By Carson, Anne; Sophocles
An illustrated new translation of Sophokles’ Antigone.
Anne Carson has released translations of the traditional Greek poets Sappho, Simonides, Aiskhylos, Sophokles and Euripides. Antigonick is her seminal paintings. Sophokles’ luminous and annoying tragedy is the following given a wholly clean language and presentation. This paperback variation features a new preface through the writer, “Dear Antigone.”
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Ramsay who died in a bracket of To the Lighthouse she’s the wife of the man whose moods tensify the world of this story the world sundered by her I say sundered by her that girl with the undead strapped to her back a state of exception marks the limit of the law this violent thing this fragile thing try to unclench we said to her she never did we got her the bike we got a therapist that poor sad man with his odd ideas some days he made us sit on the staircase all on different steps or videotaped us but when we watched it was nothing but shadows finally we expelled her we had to using the logic of friend and foe that she denies but how can she deny the rule to which she is an exception is she autoimmune no she is not have you heard this expression the nick of time what is a nick I asked my son what is a nick I asked my son when the Messenger comes I set him straight I tell him nobody’s missing we’re all here we’re all fine why do you Messengers always exaggerate exit Eurydike bleeding from all orifices [Eurydike does not exit] Messenger: O beloved queen I wish I could say I did not see what was left of Polyneikes the dogtorn parts the parts lying the parts gathered the parts burned on a sacred pile I wish I could say I did not see the stones shrieking the girl hanging the boy a bloody lung the father on his knees the bolt leaving the wall the sword sinking up to its own mouth O my queen I did not see Death marry them at last oh so shyly but I did I did see it exit Eurydike Chorus: exit Eurydike Eurydike: exit Eurydike [exit Eurydike] Messenger: too big a silence [exit Messenger] FINAL EPISODE 1257–1353 Chorus: here comes Kreon dragging his dragging his dragging his what [enter Kreon with body of Haimon] Kreon: here is my crime it was my hard killing mind it was my deadly goings wrong O my child too soon dead O this sacrilege that I called public policy it was my child assassinated by my folly Chorus: you’re late to learn what’s what aren’t you Kreon: late to learn O yes I am late too late O then O then some god slammed down on me a heavy weight some god shook me out on those raw roads alas for the joy of my life that I’ve trampled underfoot alas for us all going dark [enter Messenger] Messenger: okay Kreon widen your eyes Kreon: what now what worse Messenger: Eurydike is dead Eurydike is dead Kreon: O filth of Death who can clean you out O laugh of Death you crack me you crack me open you crack me open again here comes Kill Kreon’s verb for today now he is perfectly blended with pain Messenger: Eurydike cursed you your wife cursed you assassin of your own child she said and she undid her eyes to the dark Kreon: yes yes of course of course she did Messenger: she blamed you Kreon: and then Messenger: stabbed herself in the liver Kreon: yes yes she did of course in the liver yes I am to blame take Kreon away he no more exists than someone who does not exist Chorus: briefest is best when evil is all around Kreon: I want Kreon’s death Chorus: that’s the future this is the present you deal with the present Kreon: to die is my only prayer Chorus: then don’t pray at all you don’t get to run this Kreon: take Kreon away please take Kreon away where can I look where can I turn everything I touch goes wrong an unbearable fate has loaded itself onto my head Chorus: last word wisdom: better get some even too late [exeunt omnes except Nick who continues measuring] Copyright © 2012, 2015 by Anne Carson All rights reserved.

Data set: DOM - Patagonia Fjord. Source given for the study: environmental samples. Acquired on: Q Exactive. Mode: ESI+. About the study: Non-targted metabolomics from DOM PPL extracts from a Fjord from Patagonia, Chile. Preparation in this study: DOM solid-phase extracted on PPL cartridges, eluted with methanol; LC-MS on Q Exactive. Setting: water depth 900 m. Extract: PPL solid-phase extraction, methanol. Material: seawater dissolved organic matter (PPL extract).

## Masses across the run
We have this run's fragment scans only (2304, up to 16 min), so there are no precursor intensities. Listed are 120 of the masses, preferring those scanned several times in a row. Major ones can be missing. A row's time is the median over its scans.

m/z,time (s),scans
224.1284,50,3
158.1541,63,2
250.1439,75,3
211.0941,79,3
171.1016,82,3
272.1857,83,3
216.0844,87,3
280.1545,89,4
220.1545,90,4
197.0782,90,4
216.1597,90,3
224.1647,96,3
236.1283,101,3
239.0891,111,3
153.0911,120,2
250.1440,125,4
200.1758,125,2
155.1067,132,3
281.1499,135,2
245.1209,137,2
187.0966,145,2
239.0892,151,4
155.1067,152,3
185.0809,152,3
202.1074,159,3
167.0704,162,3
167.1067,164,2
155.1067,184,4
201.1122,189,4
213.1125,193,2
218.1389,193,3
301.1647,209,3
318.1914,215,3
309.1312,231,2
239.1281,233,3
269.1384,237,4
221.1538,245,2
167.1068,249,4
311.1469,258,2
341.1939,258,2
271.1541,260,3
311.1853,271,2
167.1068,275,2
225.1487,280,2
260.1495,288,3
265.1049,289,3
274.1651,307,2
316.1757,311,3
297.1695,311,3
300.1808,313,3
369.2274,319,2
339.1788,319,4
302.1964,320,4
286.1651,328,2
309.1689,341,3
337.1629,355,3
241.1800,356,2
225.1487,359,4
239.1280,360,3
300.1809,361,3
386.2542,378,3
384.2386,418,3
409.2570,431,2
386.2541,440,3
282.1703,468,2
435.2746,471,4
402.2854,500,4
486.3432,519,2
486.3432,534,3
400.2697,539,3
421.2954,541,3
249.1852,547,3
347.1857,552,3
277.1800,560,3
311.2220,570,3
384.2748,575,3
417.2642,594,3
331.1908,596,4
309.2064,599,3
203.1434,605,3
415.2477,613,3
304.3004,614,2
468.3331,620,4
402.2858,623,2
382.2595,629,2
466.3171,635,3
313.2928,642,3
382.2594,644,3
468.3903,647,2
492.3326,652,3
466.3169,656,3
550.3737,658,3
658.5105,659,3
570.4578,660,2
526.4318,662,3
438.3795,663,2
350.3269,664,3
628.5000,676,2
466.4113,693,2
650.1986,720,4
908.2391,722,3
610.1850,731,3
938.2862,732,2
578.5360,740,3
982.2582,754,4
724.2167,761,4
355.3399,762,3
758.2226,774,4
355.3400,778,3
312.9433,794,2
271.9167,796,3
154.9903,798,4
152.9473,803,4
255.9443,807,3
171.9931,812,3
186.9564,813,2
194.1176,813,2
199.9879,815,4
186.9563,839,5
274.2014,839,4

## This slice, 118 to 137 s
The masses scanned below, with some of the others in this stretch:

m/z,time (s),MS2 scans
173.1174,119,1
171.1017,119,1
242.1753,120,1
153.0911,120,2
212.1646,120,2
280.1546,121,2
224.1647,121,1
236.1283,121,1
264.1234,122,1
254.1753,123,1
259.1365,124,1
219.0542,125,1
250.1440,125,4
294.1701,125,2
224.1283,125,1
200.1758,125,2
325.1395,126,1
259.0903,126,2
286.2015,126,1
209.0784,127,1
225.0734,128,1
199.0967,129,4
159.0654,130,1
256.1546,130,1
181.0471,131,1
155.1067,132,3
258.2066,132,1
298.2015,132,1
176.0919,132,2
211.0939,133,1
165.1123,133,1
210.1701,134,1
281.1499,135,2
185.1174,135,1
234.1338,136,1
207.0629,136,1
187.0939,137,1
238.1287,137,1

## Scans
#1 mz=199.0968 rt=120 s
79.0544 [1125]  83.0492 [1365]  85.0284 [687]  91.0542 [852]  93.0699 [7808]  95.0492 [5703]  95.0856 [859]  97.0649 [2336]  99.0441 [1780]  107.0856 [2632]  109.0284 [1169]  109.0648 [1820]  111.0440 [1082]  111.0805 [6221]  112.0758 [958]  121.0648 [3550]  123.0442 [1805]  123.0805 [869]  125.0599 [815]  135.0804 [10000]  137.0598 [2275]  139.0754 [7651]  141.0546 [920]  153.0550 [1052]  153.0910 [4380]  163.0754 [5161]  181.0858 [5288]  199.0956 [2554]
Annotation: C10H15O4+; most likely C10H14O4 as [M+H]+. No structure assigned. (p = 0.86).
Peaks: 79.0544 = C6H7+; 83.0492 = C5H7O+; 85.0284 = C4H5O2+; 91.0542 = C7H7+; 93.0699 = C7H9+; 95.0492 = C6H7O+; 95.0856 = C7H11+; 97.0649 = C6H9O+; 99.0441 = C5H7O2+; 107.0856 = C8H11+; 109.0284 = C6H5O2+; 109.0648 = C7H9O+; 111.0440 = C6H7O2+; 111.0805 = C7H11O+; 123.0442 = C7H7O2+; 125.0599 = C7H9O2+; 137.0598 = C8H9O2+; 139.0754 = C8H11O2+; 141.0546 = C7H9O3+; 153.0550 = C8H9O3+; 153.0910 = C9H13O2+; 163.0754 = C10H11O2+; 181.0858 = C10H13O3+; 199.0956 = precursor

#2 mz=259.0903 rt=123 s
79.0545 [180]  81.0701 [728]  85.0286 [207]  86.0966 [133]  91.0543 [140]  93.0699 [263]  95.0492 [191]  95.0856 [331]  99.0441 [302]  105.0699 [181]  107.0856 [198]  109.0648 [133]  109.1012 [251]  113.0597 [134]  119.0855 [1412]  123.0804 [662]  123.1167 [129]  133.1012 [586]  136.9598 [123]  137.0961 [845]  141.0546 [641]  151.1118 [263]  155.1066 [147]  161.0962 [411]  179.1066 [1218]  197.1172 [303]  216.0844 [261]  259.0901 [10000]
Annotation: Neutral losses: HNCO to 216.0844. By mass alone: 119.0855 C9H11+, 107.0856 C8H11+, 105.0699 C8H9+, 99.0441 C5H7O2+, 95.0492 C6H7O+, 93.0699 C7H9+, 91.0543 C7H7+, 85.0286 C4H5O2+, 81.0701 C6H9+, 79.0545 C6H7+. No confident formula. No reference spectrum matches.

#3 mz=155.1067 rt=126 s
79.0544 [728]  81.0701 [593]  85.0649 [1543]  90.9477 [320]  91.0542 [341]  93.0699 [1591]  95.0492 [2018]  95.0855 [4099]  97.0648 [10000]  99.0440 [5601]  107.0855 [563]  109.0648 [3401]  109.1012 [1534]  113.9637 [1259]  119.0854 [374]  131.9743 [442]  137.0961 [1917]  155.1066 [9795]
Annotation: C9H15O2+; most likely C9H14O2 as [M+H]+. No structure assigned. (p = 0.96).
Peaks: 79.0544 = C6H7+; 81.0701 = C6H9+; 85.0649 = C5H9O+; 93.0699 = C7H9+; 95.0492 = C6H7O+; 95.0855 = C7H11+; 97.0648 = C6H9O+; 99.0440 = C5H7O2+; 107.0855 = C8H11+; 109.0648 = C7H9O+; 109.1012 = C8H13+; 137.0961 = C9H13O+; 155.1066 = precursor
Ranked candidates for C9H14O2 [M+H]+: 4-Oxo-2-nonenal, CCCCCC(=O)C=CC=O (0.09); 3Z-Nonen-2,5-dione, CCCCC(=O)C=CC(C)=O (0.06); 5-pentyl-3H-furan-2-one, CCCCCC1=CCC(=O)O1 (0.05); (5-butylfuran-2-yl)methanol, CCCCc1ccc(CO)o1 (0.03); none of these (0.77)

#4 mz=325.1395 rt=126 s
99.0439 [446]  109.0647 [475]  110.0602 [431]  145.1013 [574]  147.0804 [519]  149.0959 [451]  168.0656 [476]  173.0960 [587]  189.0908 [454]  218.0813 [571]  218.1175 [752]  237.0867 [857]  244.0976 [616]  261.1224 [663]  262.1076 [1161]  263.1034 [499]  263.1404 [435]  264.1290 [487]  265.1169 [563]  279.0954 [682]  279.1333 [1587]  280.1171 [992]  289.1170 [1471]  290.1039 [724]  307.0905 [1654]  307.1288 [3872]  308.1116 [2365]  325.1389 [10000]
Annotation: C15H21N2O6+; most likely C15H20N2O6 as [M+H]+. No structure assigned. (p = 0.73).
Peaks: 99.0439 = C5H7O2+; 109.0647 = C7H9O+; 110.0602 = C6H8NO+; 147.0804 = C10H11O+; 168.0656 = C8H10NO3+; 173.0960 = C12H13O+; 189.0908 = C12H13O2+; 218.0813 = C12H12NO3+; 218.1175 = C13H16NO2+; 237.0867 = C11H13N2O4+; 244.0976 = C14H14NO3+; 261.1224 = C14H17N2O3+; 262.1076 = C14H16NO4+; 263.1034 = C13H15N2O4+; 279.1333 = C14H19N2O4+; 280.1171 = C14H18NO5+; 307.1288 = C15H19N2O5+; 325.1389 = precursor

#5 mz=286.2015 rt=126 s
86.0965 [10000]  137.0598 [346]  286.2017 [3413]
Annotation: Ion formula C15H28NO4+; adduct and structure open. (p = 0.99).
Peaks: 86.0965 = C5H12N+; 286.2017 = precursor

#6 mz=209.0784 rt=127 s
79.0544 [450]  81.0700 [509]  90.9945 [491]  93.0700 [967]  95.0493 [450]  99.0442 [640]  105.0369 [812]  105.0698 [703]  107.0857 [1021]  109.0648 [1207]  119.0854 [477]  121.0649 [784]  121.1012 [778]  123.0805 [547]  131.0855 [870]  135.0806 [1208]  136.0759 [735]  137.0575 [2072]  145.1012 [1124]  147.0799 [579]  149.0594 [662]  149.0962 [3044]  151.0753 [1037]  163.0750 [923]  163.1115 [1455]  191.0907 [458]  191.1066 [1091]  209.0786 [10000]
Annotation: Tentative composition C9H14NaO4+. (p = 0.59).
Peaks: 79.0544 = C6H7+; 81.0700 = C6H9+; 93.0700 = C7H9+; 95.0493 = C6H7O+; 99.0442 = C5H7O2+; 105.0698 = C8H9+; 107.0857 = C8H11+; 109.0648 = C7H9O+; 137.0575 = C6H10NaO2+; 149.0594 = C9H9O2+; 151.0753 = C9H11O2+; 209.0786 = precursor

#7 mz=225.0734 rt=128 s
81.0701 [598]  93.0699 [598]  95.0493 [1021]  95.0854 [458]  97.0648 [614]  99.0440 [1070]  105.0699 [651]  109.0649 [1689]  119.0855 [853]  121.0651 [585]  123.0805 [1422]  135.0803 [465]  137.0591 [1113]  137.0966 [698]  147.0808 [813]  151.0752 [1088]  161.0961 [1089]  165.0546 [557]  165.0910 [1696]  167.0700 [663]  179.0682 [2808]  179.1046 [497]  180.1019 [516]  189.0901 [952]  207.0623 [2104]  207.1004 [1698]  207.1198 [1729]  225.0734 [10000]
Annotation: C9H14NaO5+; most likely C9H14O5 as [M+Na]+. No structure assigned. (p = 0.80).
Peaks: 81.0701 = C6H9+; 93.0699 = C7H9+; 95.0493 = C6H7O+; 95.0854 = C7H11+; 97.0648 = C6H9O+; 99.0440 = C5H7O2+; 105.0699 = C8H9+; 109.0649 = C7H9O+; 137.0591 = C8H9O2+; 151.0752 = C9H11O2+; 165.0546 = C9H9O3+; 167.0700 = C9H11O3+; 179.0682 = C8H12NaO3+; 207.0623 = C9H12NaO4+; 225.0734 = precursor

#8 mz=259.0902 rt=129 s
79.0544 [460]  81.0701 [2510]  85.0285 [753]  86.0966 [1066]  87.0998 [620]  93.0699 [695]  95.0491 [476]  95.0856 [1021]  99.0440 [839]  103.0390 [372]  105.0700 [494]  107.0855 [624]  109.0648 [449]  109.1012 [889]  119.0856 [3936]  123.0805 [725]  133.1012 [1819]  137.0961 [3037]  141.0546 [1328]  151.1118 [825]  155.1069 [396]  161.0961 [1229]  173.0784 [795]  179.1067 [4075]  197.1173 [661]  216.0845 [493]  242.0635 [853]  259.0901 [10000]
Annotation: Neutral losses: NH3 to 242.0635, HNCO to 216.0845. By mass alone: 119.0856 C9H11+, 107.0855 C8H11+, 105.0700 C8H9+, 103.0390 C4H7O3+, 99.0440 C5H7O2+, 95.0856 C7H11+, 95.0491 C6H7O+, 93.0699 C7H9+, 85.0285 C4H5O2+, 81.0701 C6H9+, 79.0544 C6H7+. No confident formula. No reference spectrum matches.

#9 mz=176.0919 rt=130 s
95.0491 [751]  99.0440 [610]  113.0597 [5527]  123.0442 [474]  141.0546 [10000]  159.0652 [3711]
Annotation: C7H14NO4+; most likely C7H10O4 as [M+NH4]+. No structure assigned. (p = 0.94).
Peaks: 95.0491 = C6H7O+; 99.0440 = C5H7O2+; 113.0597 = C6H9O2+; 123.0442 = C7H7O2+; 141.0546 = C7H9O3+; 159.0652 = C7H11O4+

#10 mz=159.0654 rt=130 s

It’s not that we want to understand everything or even to understand anything we want to understand something else I keep returning to Brecht who made you do the whole play with a door strapped to your back a door can have diverse meanings I stand outside your door the odd thing is, you stand outside your door too that door has no inside or if it has an inside, you are the one person who cannot enter it for the family who lives there, things have gone irretrievably wrong to have a father who is also your brother means having a mother who is your grandmother a sister who is both your niece and your aunt and another brother you love so much you want to lie down with him “thigh to thigh in the grave” or so you say glancingly early in the play but no one mentions it again afterwards oh you always exaggerate!